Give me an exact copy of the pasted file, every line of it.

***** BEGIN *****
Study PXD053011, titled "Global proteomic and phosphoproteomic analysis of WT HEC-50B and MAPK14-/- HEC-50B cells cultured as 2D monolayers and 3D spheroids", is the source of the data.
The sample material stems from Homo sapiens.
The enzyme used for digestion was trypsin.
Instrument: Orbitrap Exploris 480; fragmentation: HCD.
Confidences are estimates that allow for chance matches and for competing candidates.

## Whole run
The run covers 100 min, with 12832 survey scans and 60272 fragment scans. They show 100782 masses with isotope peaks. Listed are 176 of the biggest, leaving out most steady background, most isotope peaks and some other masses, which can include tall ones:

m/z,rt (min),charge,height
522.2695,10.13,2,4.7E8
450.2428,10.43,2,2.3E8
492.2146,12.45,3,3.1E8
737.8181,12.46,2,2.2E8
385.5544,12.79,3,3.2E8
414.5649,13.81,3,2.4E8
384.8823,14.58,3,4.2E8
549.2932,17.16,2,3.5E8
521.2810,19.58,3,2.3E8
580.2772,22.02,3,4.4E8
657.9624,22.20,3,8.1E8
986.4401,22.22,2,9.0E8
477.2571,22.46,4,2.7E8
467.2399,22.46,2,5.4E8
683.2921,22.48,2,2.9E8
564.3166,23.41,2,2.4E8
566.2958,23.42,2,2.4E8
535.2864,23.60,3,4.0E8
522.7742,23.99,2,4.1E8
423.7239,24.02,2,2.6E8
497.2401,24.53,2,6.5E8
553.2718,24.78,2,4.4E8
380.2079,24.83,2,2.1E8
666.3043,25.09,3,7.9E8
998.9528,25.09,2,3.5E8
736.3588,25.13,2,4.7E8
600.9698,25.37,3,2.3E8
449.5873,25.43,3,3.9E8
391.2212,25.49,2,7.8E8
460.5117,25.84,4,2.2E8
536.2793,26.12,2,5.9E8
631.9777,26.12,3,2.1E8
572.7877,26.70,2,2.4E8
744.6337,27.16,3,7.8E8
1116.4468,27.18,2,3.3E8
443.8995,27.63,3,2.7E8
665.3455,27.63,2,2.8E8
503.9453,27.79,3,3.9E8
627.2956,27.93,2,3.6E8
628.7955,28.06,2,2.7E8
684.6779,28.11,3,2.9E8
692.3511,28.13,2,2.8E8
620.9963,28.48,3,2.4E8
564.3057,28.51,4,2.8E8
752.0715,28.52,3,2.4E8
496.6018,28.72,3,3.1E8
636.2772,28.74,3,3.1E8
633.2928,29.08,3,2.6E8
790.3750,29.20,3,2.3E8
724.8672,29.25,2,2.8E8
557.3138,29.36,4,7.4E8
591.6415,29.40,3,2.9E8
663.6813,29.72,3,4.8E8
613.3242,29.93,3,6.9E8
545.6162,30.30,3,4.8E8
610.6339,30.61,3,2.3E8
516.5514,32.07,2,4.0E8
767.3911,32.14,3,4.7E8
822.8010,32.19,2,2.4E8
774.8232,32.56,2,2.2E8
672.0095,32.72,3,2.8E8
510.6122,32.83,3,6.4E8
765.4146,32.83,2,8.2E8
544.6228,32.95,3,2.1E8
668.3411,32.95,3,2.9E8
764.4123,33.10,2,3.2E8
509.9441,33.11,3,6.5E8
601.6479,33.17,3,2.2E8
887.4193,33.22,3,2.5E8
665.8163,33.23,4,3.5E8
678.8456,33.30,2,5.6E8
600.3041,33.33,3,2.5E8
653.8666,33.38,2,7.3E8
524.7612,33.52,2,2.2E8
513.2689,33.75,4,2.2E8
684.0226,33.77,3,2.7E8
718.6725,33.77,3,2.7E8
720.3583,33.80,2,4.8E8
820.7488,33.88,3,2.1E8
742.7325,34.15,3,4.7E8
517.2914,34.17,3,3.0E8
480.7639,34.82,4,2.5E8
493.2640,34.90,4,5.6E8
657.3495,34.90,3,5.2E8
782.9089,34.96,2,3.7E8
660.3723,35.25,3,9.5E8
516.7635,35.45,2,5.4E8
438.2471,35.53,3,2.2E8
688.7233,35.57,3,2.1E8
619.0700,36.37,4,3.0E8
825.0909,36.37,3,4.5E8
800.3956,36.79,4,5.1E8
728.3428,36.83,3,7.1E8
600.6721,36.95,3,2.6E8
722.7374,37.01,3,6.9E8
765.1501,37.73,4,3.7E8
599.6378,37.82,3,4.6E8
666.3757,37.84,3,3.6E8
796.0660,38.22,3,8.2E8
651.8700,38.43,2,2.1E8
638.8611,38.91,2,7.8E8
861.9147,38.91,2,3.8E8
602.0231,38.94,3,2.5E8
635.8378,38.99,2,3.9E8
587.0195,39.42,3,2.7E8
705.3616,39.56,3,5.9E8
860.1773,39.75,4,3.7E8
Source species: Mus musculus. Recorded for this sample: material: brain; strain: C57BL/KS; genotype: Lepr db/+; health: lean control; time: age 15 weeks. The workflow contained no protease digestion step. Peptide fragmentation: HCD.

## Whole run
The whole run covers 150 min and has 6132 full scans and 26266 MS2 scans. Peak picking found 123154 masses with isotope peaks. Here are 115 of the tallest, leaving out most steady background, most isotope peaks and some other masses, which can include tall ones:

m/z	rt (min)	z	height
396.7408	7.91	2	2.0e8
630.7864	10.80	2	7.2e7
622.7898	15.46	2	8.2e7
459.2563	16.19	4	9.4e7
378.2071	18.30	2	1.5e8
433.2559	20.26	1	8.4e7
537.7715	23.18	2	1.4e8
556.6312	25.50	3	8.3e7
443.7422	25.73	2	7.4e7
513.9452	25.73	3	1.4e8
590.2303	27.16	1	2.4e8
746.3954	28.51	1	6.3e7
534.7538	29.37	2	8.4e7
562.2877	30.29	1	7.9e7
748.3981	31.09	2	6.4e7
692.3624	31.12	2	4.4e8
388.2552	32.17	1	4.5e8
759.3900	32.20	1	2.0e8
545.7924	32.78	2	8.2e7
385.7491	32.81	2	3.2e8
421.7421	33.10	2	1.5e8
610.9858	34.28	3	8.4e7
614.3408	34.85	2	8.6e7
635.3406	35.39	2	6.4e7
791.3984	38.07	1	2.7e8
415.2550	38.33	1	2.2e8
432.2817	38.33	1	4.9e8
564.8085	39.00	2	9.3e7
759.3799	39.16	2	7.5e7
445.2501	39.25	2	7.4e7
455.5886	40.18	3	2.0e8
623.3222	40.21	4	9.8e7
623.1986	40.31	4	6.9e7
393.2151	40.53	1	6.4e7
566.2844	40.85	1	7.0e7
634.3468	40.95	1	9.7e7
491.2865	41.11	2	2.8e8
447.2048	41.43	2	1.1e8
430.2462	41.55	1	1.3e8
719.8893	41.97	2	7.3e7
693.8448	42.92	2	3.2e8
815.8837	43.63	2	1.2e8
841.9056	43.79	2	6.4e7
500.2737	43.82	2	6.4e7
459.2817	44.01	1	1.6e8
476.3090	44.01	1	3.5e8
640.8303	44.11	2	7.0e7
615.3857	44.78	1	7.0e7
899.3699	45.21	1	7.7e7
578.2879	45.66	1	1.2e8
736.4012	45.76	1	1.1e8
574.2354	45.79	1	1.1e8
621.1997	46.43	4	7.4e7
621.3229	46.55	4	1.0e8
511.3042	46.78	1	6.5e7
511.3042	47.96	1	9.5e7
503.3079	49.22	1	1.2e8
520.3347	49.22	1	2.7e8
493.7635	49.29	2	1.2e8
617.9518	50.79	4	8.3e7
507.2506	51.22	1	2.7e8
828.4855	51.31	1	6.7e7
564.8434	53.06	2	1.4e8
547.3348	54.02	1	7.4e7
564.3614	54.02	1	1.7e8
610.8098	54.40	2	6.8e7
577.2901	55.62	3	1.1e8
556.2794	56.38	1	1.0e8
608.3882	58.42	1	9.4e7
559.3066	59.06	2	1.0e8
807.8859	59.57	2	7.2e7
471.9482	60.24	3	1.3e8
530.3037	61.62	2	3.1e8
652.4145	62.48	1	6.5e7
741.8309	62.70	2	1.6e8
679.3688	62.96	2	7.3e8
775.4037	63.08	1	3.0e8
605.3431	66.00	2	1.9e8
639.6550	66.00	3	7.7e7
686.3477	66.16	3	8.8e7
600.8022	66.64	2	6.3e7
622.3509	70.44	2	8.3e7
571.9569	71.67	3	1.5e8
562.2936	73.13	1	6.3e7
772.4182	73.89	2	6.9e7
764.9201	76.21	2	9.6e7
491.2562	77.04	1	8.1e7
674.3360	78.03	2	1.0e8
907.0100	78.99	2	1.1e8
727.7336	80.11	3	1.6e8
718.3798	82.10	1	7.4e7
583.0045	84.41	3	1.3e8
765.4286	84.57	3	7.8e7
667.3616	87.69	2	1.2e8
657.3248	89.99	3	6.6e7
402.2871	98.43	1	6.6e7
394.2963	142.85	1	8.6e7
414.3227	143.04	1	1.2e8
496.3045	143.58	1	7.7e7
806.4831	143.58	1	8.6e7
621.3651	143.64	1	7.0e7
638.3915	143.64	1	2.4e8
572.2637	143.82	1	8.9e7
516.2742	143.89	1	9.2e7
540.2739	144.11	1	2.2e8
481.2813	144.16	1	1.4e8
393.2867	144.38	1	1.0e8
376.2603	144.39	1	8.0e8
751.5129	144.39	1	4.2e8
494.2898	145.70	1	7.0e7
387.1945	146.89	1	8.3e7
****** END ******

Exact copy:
Study PXD053011, titled "Global proteomic and phosphoproteomic analysis of WT HEC-50B and MAPK14-/- HEC-50B cells cultured as 2D monolayers and 3D spheroids", is the source of the data.
The sample material stems from Homo sapiens.
The enzyme used for digestion was trypsin.
Instrument: Orbitrap Exploris 480; fragmentation: HCD.
Confidences are estimates that allow for chance matches and for competing candidates.

## Whole run
The run covers 100 min, with 12832 survey scans and 60272 fragment scans. They show 100782 masses with isotope peaks. Listed are 176 of the biggest, leaving out most steady background, most isotope peaks and some other masses, which can include tall ones:

m/z,rt (min),charge,height
522.2695,10.13,2,4.7E8
450.2428,10.43,2,2.3E8
492.2146,12.45,3,3.1E8
737.8181,12.46,2,2.2E8
385.5544,12.79,3,3.2E8
414.5649,13.81,3,2.4E8
384.8823,14.58,3,4.2E8
549.2932,17.16,2,3.5E8
521.2810,19.58,3,2.3E8
580.2772,22.02,3,4.4E8
657.9624,22.20,3,8.1E8
986.4401,22.22,2,9.0E8
477.2571,22.46,4,2.7E8
467.2399,22.46,2,5.4E8
683.2921,22.48,2,2.9E8
564.3166,23.41,2,2.4E8
566.2958,23.42,2,2.4E8
535.2864,23.60,3,4.0E8
522.7742,23.99,2,4.1E8
423.7239,24.02,2,2.6E8
497.2401,24.53,2,6.5E8
553.2718,24.78,2,4.4E8
380.2079,24.83,2,2.1E8
666.3043,25.09,3,7.9E8
998.9528,25.09,2,3.5E8
736.3588,25.13,2,4.7E8
600.9698,25.37,3,2.3E8
449.5873,25.43,3,3.9E8
391.2212,25.49,2,7.8E8
460.5117,25.84,4,2.2E8
536.2793,26.12,2,5.9E8
631.9777,26.12,3,2.1E8
572.7877,26.70,2,2.4E8
744.6337,27.16,3,7.8E8
1116.4468,27.18,2,3.3E8
443.8995,27.63,3,2.7E8
665.3455,27.63,2,2.8E8
503.9453,27.79,3,3.9E8
627.2956,27.93,2,3.6E8
628.7955,28.06,2,2.7E8
684.6779,28.11,3,2.9E8
692.3511,28.13,2,2.8E8
620.9963,28.48,3,2.4E8
564.3057,28.51,4,2.8E8
752.0715,28.52,3,2.4E8
496.6018,28.72,3,3.1E8
636.2772,28.74,3,3.1E8
633.2928,29.08,3,2.6E8
790.3750,29.20,3,2.3E8
724.8672,29.25,2,2.8E8
557.3138,29.36,4,7.4E8
591.6415,29.40,3,2.9E8
663.6813,29.72,3,4.8E8
613.3242,29.93,3,6.9E8
545.6162,30.30,3,4.8E8
610.6339,30.61,3,2.3E8
516.5514,32.07,2,4.0E8
767.3911,32.14,3,4.7E8
822.8010,32.19,2,2.4E8
774.8232,32.56,2,2.2E8
672.0095,32.72,3,2.8E8
510.6122,32.83,3,6.4E8
765.4146,32.83,2,8.2E8
544.6228,32.95,3,2.1E8
668.3411,32.95,3,2.9E8
764.4123,33.10,2,3.2E8
509.9441,33.11,3,6.5E8
601.6479,33.17,3,2.2E8
887.4193,33.22,3,2.5E8
665.8163,33.23,4,3.5E8
678.8456,33.30,2,5.6E8
600.3041,33.33,3,2.5E8
653.8666,33.38,2,7.3E8
524.7612,33.52,2,2.2E8
513.2689,33.75,4,2.2E8
684.0226,33.77,3,2.7E8
718.6725,33.77,3,2.7E8
720.3583,33.80,2,4.8E8
820.7488,33.88,3,2.1E8
742.7325,34.15,3,4.7E8
517.2914,34.17,3,3.0E8
480.7639,34.82,4,2.5E8
493.2640,34.90,4,5.6E8
657.3495,34.90,3,5.2E8
782.9089,34.96,2,3.7E8
660.3723,35.25,3,9.5E8
516.7635,35.45,2,5.4E8
438.2471,35.53,3,2.2E8
688.7233,35.57,3,2.1E8
619.0700,36.37,4,3.0E8
825.0909,36.37,3,4.5E8
800.3956,36.79,4,5.1E8
728.3428,36.83,3,7.1E8
600.6721,36.95,3,2.6E8
722.7374,37.01,3,6.9E8
765.1501,37.73,4,3.7E8
599.6378,37.82,3,4.6E8
666.3757,37.84,3,3.6E8
796.0660,38.22,3,8.2E8
651.8700,38.43,2,2.1E8
638.8611,38.91,2,7.8E8
861.9147,38.91,2,3.8E8
602.0231,38.94,3,2.5E8
635.8378,38.99,2,3.9E8
587.0195,39.42,3,2.7E8
705.3616,39.56,3,5.9E8
860.1773,39.75,4,3.7E8
Source species: Mus musculus. Recorded for this sample: material: brain; strain: C57BL/KS; genotype: Lepr db/+; health: lean control; time: age 15 weeks. The workflow contained no protease digestion step. Peptide fragmentation: HCD.

## Whole run
The whole run covers 150 min and has 6132 full scans and 26266 MS2 scans. Peak picking found 123154 masses with isotope peaks. Here are 115 of the tallest, leaving out most steady background, most isotope peaks and some other masses, which can include tall ones:

m/z	rt (min)	z	height
396.7408	7.91	2	2.0e8
630.7864	10.80	2	7.2e7
622.7898	15.46	2	8.2e7
459.2563	16.19	4	9.4e7
378.2071	18.30	2	1.5e8
433.2559	20.26	1	8.4e7
537.7715	23.18	2	1.4e8
556.6312	25.50	3	8.3e7
443.7422	25.73	2	7.4e7
513.9452	25.73	3	1.4e8
590.2303	27.16	1	2.4e8
746.3954	28.51	1	6.3e7
534.7538	29.37	2	8.4e7
562.2877	30.29	1	7.9e7
748.3981	31.09	2	6.4e7
692.3624	31.12	2	4.4e8
388.2552	32.17	1	4.5e8
759.3900	32.20	1	2.0e8
545.7924	32.78	2	8.2e7
385.7491	32.81	2	3.2e8
421.7421	33.10	2	1.5e8
610.9858	34.28	3	8.4e7
614.3408	34.85	2	8.6e7
635.3406	35.39	2	6.4e7
791.3984	38.07	1	2.7e8
415.2550	38.33	1	2.2e8
432.2817	38.33	1	4.9e8
564.8085	39.00	2	9.3e7
759.3799	39.16	2	7.5e7
445.2501	39.25	2	7.4e7
455.5886	40.18	3	2.0e8
623.3222	40.21	4	9.8e7
623.1986	40.31	4	6.9e7
393.2151	40.53	1	6.4e7
566.2844	40.85	1	7.0e7
634.3468	40.95	1	9.7e7
491.2865	41.11	2	2.8e8
447.2048	41.43	2	1.1e8
430.2462	41.55	1	1.3e8
719.8893	41.97	2	7.3e7
693.8448	42.92	2	3.2e8
815.8837	43.63	2	1.2e8
841.9056	43.79	2	6.4e7
500.2737	43.82	2	6.4e7
459.2817	44.01	1	1.6e8
476.3090	44.01	1	3.5e8
640.8303	44.11	2	7.0e7
615.3857	44.78	1	7.0e7
899.3699	45.21	1	7.7e7
578.2879	45.66	1	1.2e8
736.4012	45.76	1	1.1e8
574.2354	45.79	1	1.1e8
621.1997	46.43	4	7.4e7
621.3229	46.55	4	1.0e8
511.3042	46.78	1	6.5e7
511.3042	47.96	1	9.5e7
503.3079	49.22	1	1.2e8
520.3347	49.22	1	2.7e8
493.7635	49.29	2	1.2e8
617.9518	50.79	4	8.3e7
507.2506	51.22	1	2.7e8
828.4855	51.31	1	6.7e7
564.8434	53.06	2	1.4e8
547.3348	54.02	1	7.4e7
564.3614	54.02	1	1.7e8
610.8098	54.40	2	6.8e7
577.2901	55.62	3	1.1e8
556.2794	56.38	1	1.0e8
608.3882	58.42	1	9.4e7
559.3066	59.06	2	1.0e8
807.8859	59.57	2	7.2e7
471.9482	60.24	3	1.3e8
530.3037	61.62	2	3.1e8
652.4145	62.48	1	6.5e7
741.8309	62.70	2	1.6e8
679.3688	62.96	2	7.3e8
775.4037	63.08	1	3.0e8
605.3431	66.00	2	1.9e8
639.6550	66.00	3	7.7e7
686.3477	66.16	3	8.8e7
600.8022	66.64	2	6.3e7
622.3509	70.44	2	8.3e7
571.9569	71.67	3	1.5e8
562.2936	73.13	1	6.3e7
772.4182	73.89	2	6.9e7
764.9201	76.21	2	9.6e7
491.2562	77.04	1	8.1e7
674.3360	78.03	2	1.0e8
907.0100	78.99	2	1.1e8
727.7336	80.11	3	1.6e8
718.3798	82.10	1	7.4e7
583.0045	84.41	3	1.3e8
765.4286	84.57	3	7.8e7
667.3616	87.69	2	1.2e8
657.3248	89.99	3	6.6e7
402.2871	98.43	1	6.6e7
394.2963	142.85	1	8.6e7
414.3227	143.04	1	1.2e8
496.3045	143.58	1	7.7e7
806.4831	143.58	1	8.6e7
621.3651	143.64	1	7.0e7
638.3915	143.64	1	2.4e8
572.2637	143.82	1	8.9e7
516.2742	143.89	1	9.2e7
540.2739	144.11	1	2.2e8
481.2813	144.16	1	1.4e8
393.2867	144.38	1	1.0e8
376.2603	144.39	1	8.0e8
751.5129	144.39	1	4.2e8
494.2898	145.70	1	7.0e7
387.1945	146.89	1	8.3e7